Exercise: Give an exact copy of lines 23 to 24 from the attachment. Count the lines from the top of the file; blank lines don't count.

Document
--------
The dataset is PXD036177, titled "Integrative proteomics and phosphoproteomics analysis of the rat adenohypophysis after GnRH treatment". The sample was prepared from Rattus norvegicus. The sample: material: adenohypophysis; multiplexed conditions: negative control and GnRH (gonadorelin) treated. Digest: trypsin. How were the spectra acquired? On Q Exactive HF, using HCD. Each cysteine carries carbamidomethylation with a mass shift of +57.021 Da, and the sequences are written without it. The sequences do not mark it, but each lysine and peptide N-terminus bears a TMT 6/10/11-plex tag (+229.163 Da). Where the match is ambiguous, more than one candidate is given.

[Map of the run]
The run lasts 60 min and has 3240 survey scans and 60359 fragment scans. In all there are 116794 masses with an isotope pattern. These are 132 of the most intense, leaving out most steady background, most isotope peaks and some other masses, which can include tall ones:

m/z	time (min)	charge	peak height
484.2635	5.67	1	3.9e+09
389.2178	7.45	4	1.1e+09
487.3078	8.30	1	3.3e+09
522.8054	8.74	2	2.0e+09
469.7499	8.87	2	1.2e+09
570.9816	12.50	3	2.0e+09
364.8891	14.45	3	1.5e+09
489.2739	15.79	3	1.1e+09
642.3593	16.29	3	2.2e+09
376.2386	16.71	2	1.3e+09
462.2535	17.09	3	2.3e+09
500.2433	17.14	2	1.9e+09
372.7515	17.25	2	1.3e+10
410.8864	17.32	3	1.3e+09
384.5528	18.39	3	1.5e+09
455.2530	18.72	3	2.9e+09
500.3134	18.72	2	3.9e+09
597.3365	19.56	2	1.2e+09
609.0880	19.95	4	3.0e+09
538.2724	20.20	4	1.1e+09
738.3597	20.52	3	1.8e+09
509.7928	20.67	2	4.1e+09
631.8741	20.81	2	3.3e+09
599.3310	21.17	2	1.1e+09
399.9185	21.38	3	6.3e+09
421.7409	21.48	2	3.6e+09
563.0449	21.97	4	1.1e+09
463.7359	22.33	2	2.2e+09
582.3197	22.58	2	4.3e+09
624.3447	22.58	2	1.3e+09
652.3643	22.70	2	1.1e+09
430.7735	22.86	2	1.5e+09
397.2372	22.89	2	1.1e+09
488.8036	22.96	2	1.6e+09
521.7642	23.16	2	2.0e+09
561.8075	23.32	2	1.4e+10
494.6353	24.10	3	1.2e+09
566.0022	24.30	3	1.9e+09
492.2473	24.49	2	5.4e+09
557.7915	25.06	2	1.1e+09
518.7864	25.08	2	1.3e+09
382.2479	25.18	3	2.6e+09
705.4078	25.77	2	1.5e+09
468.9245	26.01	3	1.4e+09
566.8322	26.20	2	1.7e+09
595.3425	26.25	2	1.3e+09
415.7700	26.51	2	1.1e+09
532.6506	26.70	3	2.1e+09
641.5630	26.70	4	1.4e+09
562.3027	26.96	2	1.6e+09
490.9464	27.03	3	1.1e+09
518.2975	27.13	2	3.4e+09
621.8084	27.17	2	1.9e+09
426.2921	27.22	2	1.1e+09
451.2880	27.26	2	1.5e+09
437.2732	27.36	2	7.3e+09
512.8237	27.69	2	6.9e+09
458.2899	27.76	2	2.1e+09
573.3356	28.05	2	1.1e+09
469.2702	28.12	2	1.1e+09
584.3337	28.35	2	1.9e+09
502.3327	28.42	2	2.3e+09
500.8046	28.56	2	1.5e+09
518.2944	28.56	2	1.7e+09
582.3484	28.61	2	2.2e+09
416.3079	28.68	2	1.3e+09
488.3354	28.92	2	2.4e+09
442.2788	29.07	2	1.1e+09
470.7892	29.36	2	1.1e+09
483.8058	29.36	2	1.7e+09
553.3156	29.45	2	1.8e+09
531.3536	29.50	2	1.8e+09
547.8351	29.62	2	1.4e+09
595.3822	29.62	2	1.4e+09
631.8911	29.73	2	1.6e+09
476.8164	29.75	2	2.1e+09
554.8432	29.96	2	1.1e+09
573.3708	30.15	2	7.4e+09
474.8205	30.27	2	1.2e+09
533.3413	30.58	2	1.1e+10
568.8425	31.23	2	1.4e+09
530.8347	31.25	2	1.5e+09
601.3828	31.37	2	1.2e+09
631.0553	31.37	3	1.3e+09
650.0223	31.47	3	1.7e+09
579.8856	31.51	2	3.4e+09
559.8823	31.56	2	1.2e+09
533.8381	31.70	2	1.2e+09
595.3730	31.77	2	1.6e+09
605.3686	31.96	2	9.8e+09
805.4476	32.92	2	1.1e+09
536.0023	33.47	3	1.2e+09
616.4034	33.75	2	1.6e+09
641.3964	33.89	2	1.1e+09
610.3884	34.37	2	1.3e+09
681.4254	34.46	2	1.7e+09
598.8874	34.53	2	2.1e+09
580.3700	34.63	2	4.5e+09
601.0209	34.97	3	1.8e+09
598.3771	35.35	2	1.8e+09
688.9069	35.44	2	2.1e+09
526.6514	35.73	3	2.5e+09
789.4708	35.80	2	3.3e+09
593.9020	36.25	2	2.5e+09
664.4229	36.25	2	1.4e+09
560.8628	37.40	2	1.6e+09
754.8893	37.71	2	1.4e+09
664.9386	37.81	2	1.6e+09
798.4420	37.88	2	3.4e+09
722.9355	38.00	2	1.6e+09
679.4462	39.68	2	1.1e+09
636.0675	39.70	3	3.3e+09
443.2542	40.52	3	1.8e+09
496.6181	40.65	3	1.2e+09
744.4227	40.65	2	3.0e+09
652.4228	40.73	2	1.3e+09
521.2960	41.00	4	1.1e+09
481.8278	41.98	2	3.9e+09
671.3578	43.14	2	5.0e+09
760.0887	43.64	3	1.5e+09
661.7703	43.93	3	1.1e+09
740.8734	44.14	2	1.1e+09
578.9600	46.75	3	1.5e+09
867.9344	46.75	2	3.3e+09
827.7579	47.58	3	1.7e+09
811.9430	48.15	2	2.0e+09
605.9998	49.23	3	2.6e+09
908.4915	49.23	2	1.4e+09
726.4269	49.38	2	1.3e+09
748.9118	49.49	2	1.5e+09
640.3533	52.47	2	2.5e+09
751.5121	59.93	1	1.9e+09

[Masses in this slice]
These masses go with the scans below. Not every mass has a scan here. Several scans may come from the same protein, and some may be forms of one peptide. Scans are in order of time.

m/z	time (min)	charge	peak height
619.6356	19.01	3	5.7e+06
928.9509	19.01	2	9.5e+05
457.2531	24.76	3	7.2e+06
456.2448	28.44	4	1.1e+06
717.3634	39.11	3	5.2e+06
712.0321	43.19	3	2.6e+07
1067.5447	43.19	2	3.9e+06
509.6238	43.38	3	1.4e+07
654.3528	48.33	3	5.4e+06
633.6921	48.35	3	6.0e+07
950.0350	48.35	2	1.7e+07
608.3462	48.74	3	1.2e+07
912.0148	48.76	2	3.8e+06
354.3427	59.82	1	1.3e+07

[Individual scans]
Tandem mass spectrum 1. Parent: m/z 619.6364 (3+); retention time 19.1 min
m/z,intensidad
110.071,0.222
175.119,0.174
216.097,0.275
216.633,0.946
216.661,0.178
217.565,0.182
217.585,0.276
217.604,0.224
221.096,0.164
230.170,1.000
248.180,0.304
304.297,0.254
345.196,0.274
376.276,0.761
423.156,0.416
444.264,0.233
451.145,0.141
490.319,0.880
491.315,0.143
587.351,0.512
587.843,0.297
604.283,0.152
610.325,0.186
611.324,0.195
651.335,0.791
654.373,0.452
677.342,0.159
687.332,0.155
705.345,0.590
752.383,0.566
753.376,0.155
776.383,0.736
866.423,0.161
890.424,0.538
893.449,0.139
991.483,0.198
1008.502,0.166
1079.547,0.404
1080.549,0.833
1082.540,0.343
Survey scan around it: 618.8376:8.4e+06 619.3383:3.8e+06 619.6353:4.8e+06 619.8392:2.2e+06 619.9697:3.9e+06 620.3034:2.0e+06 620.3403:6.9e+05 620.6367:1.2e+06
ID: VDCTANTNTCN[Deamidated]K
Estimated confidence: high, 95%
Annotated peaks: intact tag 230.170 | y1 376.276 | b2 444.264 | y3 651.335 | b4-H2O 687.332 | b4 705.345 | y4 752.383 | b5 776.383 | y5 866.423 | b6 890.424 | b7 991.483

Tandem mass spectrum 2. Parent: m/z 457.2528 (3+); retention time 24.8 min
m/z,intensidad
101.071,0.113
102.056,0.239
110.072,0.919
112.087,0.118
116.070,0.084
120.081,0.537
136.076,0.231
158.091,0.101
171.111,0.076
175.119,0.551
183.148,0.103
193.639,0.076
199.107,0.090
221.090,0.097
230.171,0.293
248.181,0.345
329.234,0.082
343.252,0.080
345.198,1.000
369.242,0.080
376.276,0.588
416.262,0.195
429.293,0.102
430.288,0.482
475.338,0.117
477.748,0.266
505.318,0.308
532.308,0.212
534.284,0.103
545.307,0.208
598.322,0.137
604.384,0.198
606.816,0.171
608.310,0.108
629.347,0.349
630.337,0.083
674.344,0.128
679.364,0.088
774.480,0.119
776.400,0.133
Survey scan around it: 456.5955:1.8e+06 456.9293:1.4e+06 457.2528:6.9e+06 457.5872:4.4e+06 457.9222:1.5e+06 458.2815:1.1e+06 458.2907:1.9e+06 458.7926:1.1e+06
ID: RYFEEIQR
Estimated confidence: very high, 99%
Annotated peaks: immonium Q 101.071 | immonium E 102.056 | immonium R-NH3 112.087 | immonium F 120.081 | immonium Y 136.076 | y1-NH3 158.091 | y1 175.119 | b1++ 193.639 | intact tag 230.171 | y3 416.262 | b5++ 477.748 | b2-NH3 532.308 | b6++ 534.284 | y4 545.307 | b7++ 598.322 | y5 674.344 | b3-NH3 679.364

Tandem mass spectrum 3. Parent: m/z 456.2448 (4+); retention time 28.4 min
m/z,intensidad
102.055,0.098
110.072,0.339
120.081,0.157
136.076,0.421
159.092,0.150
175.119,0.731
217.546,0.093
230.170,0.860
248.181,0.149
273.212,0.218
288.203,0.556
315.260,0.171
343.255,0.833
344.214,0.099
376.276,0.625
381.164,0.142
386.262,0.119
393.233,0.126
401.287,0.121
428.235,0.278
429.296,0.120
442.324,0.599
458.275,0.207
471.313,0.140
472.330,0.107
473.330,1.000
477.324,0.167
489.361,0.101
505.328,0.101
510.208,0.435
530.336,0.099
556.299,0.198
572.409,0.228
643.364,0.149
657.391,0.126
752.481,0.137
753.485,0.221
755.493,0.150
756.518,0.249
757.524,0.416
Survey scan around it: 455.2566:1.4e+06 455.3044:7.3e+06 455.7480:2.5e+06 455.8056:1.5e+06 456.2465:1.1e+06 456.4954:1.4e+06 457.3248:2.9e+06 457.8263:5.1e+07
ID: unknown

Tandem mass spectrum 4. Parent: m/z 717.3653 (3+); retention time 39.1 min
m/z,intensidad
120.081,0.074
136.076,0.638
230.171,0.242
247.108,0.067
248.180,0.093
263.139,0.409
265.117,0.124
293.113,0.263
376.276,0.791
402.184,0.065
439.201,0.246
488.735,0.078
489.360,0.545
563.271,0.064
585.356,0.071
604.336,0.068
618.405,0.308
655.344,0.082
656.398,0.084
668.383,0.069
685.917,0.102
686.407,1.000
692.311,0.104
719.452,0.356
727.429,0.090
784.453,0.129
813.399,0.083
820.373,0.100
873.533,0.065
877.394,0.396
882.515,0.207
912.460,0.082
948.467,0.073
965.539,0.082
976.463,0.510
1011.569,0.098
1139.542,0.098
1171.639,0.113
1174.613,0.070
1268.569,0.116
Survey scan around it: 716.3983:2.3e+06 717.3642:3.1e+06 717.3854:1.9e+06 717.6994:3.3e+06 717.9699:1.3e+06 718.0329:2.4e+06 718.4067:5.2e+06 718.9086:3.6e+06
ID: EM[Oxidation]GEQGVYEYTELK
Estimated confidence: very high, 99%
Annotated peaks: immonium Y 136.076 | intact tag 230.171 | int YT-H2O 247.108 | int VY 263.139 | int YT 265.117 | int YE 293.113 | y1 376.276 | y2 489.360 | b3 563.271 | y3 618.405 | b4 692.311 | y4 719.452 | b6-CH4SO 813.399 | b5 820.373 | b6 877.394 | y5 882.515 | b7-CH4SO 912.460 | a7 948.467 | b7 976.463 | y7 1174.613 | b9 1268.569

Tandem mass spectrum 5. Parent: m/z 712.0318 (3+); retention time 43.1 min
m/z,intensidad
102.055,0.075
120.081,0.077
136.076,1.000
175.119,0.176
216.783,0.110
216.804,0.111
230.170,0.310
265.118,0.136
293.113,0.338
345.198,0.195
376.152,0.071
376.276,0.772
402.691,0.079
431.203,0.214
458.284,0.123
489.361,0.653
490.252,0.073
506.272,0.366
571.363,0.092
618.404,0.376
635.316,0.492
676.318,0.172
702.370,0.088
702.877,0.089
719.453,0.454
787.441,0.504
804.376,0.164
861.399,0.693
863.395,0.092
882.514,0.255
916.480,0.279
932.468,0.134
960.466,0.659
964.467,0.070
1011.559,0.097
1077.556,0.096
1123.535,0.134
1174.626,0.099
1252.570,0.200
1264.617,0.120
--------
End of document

609.0880	19.95	4	3.0e+09
538.2724	20.20	4	1.1e+09